Your third point about leveraging the unique functionality of each part of a system is spot on! However, we should be mindful of the challenges that arise when people use presentation-tier solutions like Qlik and Tableau for data collection and transformation. Once the logic exists in the presentation tier, it's tough to produce a finished product that closely resembles what the customer sees in that tier.

In later conversations, we could also dive deeper into topics like profiling, KPIs, and no-code solutions for keeping leadership and stakeholders informed on progress, as well as allowing folks to do their own discovery of data discrepancies.

In summary, maintaining data quality dimensions throughout the data management process, leveraging the unique functionality of each part of a system, and being mindful of the challenges associated with presentation-tier solutions are key factors in successful data migration and integration projects. Those and observability. I look forward to continuing this conversation and diving deeper into these topics, as there's always more to learn and discuss in this ever-evolving field.


Dave Q


Userlevel 4

Your third point about leveraging the unique functionality of each part of a system is spot on! However, we should be mindful of the challenges that arise when people use presentation-tier solutions like Qlik and Tableau for data collection and transformation. Once the logic exists in the presentation tier, it's tough to produce a finished product that closely resembles what the customer sees in that tier.

This is a great insight! I’m wondering aloud if there’s an existing practice of IT/data admin teams providing line-of-business users with more raw data to perform ad-hoc querying and reporting (essentially performing the collection and transformation that you’re talking about). IT/data teams could then apply those transformations/collections on the base dataset as a derived view.

While I don’t do a ton of visualization work or reporting, I personally don’t often know what kind of report I want to build until I know what the data I’m reporting on looks like. I know a lot of our partners (and database/lake/warehouse providers in general) tout the analytical capabilities of their platforms (with good reason!). Is this practice of letting end users explore data in an ad-hoc fashion and using their discoveries to inform the model of the stored data something you see in your line of work? Are there other practices that you see played out?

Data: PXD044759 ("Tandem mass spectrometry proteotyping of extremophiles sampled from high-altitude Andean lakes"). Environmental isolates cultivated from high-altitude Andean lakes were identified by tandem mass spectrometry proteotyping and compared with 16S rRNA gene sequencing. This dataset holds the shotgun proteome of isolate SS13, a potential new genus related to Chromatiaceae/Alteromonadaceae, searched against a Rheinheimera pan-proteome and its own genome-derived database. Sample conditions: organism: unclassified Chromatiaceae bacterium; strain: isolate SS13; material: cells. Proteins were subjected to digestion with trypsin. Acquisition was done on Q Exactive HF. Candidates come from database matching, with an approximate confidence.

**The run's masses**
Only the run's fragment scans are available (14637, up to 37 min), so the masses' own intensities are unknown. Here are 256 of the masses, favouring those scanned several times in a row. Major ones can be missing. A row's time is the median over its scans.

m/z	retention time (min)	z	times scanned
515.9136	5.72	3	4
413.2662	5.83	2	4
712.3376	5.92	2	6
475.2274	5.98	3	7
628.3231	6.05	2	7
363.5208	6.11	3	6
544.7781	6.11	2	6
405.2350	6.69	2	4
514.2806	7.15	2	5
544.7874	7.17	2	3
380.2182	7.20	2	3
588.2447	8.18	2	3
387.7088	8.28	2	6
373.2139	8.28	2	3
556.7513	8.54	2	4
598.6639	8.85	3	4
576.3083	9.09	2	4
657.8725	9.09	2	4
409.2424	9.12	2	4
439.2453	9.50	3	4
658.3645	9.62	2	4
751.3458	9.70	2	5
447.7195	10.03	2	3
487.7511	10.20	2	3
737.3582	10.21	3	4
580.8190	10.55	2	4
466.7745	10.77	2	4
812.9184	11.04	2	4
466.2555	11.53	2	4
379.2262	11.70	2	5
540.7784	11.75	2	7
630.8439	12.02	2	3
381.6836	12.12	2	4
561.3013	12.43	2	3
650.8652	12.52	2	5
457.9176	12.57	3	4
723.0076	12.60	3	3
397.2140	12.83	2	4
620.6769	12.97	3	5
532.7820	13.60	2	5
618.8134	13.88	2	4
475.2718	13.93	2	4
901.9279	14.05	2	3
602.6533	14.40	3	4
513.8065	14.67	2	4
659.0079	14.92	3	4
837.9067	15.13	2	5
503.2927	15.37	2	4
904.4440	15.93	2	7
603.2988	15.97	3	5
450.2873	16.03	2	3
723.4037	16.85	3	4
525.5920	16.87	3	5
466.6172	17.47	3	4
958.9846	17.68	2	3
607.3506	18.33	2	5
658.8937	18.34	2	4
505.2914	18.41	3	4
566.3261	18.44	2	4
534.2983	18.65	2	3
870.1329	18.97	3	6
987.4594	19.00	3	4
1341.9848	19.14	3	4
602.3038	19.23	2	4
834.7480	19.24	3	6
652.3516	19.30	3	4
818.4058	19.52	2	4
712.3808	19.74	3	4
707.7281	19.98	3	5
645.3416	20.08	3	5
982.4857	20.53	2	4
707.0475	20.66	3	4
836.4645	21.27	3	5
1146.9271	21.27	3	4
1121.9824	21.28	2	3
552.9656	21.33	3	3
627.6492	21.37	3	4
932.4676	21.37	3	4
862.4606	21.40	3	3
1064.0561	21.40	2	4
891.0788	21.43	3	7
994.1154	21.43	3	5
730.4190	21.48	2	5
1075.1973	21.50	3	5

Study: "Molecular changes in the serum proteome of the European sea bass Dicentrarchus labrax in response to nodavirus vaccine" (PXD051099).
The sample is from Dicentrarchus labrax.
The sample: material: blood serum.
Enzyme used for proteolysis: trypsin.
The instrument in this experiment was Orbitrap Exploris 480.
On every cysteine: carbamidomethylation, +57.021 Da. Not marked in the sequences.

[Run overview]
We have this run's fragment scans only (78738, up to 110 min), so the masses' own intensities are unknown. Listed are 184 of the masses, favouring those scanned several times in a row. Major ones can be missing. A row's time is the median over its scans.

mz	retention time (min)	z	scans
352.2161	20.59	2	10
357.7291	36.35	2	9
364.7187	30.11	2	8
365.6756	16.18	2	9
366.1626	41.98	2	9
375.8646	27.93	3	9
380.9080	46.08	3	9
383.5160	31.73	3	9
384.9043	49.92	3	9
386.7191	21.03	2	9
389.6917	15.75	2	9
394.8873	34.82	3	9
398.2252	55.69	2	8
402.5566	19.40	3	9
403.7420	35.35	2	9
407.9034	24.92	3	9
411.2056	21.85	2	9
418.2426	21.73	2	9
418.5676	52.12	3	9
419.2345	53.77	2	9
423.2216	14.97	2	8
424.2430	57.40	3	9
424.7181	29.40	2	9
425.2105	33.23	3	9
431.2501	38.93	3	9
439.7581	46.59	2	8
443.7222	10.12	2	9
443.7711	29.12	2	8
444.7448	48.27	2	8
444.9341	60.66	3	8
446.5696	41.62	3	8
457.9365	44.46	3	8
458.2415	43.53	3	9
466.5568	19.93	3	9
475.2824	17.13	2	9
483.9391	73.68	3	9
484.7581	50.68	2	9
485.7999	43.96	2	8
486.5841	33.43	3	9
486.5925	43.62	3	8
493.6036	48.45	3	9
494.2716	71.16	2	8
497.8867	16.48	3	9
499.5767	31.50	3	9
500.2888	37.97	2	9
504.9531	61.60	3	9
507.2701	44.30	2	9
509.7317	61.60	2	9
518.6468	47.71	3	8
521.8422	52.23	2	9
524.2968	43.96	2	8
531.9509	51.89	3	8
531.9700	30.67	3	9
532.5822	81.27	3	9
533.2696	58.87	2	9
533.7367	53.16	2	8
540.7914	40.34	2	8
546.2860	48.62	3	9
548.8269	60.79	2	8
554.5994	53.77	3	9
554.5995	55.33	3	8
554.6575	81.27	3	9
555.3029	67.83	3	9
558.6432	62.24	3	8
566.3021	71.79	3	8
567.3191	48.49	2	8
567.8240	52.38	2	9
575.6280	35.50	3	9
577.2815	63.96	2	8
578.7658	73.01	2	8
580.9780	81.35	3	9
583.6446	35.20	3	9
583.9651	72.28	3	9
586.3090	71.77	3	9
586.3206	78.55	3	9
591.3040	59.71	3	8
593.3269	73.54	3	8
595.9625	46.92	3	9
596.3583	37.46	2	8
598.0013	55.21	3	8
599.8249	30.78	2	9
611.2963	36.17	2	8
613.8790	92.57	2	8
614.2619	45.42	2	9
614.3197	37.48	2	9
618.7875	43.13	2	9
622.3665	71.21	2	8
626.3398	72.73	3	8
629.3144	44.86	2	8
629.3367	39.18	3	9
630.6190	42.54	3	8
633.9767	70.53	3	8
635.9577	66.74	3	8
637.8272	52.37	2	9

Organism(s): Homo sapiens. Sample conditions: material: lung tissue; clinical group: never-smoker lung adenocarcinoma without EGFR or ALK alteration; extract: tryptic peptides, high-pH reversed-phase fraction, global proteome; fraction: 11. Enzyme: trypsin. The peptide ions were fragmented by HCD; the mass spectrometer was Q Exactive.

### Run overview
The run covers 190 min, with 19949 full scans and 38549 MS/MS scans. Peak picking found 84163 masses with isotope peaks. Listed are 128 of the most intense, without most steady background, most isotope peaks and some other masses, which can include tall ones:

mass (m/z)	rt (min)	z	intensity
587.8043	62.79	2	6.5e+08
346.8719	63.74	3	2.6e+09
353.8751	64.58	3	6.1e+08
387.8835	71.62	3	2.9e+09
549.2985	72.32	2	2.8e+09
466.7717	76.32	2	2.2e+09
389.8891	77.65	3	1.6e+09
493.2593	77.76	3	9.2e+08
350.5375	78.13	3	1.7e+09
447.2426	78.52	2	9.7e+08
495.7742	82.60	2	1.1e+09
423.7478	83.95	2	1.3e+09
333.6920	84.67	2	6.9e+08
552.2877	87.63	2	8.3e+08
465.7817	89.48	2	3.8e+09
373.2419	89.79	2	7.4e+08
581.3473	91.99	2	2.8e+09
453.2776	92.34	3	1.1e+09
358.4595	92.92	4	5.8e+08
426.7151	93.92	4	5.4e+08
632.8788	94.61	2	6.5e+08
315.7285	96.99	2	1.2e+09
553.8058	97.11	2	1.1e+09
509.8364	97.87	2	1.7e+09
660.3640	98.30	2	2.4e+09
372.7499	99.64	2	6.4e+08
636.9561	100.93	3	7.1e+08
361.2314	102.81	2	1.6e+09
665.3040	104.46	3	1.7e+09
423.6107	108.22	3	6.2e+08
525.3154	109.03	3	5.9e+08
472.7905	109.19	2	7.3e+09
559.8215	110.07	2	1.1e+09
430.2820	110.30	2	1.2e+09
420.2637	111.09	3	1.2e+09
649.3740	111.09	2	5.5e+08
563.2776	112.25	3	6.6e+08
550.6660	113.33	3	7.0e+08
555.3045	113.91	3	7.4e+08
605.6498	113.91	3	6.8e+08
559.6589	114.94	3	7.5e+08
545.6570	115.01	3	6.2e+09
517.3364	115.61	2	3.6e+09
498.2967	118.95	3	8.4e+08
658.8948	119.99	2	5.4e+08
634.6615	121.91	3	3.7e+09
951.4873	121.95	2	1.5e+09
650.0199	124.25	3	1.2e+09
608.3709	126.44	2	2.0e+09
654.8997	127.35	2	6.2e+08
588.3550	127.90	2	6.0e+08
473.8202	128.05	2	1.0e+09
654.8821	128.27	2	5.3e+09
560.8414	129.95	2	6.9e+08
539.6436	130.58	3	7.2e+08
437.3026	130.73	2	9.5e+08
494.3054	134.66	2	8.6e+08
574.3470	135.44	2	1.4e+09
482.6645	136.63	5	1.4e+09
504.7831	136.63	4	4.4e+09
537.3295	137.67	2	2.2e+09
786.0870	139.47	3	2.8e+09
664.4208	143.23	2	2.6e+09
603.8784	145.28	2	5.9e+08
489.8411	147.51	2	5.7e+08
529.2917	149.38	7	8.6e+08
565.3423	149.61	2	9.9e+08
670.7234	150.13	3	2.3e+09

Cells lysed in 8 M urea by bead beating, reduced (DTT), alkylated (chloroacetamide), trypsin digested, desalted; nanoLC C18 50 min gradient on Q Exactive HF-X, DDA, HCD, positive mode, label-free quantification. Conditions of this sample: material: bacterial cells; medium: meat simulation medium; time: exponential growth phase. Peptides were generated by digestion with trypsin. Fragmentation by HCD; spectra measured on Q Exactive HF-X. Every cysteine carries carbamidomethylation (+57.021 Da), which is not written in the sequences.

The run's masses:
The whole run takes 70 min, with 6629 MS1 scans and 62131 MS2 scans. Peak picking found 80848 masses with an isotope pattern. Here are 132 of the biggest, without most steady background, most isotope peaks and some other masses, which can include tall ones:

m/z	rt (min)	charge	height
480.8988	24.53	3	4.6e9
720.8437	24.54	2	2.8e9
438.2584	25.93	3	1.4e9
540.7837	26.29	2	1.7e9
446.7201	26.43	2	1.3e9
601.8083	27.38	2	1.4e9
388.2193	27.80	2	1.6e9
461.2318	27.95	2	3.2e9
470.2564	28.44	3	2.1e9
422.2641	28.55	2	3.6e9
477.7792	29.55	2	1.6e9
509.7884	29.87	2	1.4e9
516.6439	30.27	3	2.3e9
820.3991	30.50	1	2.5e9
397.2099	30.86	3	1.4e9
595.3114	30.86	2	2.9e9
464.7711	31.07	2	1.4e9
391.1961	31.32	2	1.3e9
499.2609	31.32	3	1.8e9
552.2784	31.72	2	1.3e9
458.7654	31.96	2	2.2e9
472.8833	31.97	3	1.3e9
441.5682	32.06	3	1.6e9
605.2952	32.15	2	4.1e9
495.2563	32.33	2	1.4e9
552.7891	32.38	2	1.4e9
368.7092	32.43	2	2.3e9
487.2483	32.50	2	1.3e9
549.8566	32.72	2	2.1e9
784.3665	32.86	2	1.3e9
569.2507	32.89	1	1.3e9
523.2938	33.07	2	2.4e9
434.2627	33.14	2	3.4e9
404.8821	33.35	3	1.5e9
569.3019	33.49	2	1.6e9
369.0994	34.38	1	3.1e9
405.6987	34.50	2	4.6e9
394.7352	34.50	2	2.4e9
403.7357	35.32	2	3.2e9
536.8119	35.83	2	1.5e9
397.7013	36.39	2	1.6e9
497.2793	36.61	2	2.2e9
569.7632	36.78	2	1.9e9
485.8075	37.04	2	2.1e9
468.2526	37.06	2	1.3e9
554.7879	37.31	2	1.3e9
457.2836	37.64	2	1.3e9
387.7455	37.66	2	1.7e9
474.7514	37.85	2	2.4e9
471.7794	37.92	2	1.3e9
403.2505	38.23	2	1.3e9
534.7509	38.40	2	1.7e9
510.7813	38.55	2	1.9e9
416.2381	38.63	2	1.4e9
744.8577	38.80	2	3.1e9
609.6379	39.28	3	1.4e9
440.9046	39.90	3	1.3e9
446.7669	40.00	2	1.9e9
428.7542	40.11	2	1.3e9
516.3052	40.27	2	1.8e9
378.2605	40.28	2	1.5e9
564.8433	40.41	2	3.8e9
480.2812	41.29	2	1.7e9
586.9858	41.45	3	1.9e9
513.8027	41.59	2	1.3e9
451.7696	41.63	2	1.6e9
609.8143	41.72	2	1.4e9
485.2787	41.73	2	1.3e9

Userlevel 2

Hey Jerod!

Wow! Thanks for steering the conversation in the direction of Data Prep. This is the essence of my work: acquiring, preparing, and providing data. Data Prep is a narrow yet vital discipline in large organizations, which often isn't explicitly recognized. By preparing data for consumption, we enable a wide range of users to access and analyze it in various ways.

By centralizing data and conforming it for broader use at the database tier, we can create consistent, reusable, and trustworthy data that can be consumed by presentation tools like Qlik and Tableau. This approach takes the logic out of the presentation tier, allowing data scientists, end-users, and even institutional data to benefit from accessible and reliable information. Trustworthy data can be used to enrich other datasets and unlock limitless potential.

Highly iterative and responsive, Data Prep can save corporations considerable time and money if properly supported. Data consumers shouldn't have to worry about the reusability or trustworthiness of the data they access – it should be provided for them. Without this, data silos and "data wars" arise as everyone stages and transforms data in different ways, from spreadsheets to presentation tools to the latest database solutions.

This perspective isn't meant to discredit the Qlik and Tableau communities, who have had to adapt due to the lack of easy connectivity to disparate data sources. However, CData and its connectors have now made it possible to efficiently access, compare, and conform datasets into trustworthy products. By leveraging these connectors, we can finally break down data silos, streamline data access, and promote a more collaborative data-driven culture.

None of this is easy, all of this is necessary, and much of it is happening for the first time, or at least in any fashion that could be deemed expedient and reusable thanks to CData and its connectors.
Let’s keep the conversation going.

Dave Q